Bodies are really funny. It’s strange to me to think that just five months ago, I laid down what I consider to be a pretty fast time on the Arizona Trail, and felt stupid-good 98% of the time out there. Now, I’ve ridden only a handful of times in the past month and each ride has laid me flat on my back for 48 hours afterwards. Oh how things change…
Mid-August, we finally made the trip to Salt Lake City to see Scott’s family. We’d been putting of the trip for one reason or another since June and we were rapidly running out of summer months to go visit. With recovery going slower than expected and Vapor Trail 125 still nearly a month away, it seemed like the perfect time to go. I had high hopes of riding a bunch of the SLC trails while there and getting my head and my body back on track.
Between hanging out with family and visiting all the SLC restaurants featured in Diners, Drive-Ins, and Dives, we’d get out on rides. I felt absolutely terrible. Paid a visit to Utah Urgent Care to get some blood tests done, and then pretty much swore off the bike. I was miserable, and while I was doing my best to hold it together, I’m sure I wasn’t the most pleasant person to be around. At least I got to eat a bunch of good food…
When the blood tests came back with slightly elevated TSH levels, which would potentially point to a dying thyroid, I made an appointment in Boulder to investigate further. I thought about how wonderful it would be to have energy again, to lose the 15 pounds that has been sticking around since Iditarod, and to stop losing enough hair to make me feel like I was going bald.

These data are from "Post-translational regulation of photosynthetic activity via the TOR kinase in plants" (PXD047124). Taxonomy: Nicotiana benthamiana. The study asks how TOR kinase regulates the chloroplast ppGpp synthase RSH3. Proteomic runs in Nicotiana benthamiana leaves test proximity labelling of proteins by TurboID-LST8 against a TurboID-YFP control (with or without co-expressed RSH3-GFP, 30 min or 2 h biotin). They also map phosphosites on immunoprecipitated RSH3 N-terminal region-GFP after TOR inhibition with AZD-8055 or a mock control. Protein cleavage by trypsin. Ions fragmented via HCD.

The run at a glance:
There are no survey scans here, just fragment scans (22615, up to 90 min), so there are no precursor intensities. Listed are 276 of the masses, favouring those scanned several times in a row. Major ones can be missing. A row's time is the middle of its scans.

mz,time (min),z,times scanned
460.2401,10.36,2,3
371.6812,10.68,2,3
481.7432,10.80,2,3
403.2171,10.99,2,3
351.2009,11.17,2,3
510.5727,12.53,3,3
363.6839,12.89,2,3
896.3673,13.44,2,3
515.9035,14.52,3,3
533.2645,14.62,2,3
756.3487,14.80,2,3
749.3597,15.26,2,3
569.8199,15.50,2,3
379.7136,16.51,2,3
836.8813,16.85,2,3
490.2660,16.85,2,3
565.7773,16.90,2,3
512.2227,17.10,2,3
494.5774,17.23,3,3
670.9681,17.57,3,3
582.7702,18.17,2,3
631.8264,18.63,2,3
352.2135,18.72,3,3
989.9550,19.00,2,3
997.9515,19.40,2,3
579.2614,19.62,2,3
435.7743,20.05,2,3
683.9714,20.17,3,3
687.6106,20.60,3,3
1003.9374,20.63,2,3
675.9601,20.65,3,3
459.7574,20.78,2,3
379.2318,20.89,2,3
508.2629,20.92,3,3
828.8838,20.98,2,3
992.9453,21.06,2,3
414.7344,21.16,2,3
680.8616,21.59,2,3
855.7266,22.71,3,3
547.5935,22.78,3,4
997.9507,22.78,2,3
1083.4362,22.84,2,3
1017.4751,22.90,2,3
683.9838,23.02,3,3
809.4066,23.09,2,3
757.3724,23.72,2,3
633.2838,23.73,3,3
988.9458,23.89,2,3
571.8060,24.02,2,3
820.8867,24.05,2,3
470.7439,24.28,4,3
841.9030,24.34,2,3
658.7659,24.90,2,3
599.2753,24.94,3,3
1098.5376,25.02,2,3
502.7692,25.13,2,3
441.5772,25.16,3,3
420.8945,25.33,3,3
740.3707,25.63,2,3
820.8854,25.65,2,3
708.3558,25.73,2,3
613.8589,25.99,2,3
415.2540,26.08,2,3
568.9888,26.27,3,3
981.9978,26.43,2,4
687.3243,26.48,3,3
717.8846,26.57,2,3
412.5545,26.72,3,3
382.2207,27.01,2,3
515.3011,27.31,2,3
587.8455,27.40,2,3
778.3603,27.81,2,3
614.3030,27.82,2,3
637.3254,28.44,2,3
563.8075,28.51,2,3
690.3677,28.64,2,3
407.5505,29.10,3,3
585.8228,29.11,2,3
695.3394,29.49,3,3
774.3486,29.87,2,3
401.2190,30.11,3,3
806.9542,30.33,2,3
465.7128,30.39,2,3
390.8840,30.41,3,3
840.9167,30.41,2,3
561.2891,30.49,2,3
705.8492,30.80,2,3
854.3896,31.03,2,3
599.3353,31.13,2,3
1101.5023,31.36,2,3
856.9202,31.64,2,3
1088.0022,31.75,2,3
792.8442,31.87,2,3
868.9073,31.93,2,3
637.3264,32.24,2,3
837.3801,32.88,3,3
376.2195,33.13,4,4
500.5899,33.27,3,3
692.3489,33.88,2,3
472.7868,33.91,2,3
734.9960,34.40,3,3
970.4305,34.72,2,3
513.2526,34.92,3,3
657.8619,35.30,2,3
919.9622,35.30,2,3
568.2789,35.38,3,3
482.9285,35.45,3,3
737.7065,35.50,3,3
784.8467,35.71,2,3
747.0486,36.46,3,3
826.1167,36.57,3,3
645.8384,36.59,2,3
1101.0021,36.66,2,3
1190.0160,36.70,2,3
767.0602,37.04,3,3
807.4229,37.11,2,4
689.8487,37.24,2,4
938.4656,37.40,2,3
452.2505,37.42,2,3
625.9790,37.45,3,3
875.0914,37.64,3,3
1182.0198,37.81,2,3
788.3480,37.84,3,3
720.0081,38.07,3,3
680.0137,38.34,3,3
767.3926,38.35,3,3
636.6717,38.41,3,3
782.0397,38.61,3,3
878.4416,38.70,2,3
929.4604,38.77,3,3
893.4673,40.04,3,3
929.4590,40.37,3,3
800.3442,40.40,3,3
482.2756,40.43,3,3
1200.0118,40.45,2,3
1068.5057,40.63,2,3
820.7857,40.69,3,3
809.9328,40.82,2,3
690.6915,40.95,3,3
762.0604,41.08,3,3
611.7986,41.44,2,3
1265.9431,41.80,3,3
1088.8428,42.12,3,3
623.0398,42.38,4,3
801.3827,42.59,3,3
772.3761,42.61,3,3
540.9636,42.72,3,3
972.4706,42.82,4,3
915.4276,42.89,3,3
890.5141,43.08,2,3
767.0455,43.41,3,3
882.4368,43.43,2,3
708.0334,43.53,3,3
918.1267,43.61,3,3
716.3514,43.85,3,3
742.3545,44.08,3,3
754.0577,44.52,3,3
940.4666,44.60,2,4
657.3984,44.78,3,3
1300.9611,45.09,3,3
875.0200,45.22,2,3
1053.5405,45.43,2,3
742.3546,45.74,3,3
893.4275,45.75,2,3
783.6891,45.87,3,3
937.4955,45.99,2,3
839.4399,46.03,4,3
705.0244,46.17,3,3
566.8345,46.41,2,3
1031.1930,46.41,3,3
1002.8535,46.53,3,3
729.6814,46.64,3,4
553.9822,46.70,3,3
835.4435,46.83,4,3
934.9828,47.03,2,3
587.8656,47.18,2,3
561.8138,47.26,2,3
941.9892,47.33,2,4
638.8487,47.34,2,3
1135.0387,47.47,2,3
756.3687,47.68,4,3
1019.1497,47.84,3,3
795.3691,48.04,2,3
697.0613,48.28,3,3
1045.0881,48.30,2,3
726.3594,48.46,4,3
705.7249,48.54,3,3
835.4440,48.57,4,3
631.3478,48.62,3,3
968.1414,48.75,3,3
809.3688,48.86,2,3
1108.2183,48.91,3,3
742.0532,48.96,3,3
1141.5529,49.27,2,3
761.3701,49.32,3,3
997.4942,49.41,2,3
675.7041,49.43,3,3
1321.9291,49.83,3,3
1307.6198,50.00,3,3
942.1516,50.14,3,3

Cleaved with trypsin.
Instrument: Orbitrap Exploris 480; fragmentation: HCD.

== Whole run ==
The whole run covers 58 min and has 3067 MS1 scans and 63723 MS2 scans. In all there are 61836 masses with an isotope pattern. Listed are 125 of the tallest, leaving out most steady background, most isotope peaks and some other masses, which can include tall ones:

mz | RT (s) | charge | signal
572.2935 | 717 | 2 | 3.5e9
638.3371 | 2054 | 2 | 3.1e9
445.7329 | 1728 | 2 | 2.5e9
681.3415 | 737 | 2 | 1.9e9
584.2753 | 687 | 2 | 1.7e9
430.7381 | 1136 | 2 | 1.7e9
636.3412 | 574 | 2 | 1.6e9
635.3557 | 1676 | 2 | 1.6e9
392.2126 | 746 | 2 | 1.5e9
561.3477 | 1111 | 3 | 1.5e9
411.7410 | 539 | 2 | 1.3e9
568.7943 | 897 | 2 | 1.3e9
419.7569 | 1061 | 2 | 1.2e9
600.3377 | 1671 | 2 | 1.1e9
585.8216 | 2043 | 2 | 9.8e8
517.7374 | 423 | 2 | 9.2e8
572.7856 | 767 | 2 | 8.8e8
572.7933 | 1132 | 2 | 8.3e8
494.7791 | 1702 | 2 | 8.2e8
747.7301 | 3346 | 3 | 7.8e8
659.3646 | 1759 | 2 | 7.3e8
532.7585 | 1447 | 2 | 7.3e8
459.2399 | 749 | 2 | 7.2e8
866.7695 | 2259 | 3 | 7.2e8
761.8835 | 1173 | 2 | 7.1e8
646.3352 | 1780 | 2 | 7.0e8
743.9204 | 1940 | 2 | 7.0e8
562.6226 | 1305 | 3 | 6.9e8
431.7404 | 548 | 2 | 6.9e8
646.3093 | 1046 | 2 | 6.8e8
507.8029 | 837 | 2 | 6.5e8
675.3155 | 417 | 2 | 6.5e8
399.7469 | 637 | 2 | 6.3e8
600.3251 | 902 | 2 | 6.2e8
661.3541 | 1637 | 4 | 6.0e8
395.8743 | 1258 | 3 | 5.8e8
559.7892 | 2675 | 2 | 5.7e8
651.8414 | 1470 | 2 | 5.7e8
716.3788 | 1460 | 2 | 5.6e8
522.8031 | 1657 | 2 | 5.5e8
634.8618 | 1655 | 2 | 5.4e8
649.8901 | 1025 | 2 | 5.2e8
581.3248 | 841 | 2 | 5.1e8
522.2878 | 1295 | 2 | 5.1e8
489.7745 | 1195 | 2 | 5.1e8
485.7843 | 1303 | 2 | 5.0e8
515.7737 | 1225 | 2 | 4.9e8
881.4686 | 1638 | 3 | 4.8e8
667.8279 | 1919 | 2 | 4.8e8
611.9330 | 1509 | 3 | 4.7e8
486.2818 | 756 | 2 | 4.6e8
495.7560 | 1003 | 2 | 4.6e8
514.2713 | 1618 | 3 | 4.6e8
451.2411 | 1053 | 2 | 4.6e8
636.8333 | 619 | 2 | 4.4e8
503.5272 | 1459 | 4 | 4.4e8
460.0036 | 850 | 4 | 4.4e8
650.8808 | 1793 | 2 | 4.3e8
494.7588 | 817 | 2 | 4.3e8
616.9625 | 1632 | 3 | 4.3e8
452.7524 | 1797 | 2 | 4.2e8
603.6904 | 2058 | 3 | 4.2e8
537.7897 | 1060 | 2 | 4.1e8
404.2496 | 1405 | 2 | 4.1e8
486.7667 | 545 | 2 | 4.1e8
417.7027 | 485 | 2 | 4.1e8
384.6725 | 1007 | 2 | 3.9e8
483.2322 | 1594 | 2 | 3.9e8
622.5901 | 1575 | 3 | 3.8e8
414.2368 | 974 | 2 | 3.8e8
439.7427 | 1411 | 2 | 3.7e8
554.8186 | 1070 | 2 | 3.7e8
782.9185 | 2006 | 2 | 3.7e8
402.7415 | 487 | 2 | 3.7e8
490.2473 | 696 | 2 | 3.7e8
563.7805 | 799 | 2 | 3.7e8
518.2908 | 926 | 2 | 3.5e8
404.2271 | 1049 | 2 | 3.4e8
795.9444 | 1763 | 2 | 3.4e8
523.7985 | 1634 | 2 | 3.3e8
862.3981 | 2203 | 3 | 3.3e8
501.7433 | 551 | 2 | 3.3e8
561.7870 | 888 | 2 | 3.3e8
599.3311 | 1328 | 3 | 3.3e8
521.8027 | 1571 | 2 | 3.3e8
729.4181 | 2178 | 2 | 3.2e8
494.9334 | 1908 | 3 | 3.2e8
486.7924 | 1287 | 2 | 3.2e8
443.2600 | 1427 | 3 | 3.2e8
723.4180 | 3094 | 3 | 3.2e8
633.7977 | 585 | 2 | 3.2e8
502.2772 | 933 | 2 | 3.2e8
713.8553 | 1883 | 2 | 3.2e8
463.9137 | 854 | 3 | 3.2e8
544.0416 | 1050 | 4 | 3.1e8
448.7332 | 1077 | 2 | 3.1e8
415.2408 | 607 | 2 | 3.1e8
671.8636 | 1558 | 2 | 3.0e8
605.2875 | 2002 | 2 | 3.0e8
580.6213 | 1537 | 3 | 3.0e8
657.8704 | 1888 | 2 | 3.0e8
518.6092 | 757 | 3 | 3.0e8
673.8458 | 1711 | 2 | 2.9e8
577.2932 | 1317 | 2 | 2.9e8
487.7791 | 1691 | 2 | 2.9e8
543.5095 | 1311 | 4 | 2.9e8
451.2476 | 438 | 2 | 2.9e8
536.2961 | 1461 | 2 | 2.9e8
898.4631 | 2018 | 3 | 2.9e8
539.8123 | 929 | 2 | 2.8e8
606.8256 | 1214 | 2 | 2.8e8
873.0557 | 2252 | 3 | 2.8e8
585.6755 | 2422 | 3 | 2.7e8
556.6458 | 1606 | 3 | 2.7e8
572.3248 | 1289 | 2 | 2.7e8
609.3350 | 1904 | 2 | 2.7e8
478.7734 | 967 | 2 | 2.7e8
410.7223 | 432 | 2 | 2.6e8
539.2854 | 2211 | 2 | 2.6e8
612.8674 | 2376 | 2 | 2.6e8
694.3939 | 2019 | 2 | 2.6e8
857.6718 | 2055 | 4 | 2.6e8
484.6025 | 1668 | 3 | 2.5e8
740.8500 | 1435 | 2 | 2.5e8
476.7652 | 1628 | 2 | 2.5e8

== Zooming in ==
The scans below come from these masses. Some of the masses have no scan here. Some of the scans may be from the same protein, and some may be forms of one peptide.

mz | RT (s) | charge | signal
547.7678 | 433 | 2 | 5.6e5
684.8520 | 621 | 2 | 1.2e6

We drove back, stopping in Vernal to check out some of the trails that people had been making noise about. If I had any energy, I’m guessing they would have been more fun, but I was too obsessed with trying to see where the parking lot was and how much more we had to ride to actually enjoy them. We spent the night in the open desert where I was fully convinced that the sound of oil rigs in the distance were actually Indian drumbeats.
Then back to Boulder via Winter Park to pick up all of our stuff. During our brief 24-hour stop, we went for a ride in search of a trail I had a vague memory of and ended up completely lost, but for whatever reason, I had energy and was stoked to be out.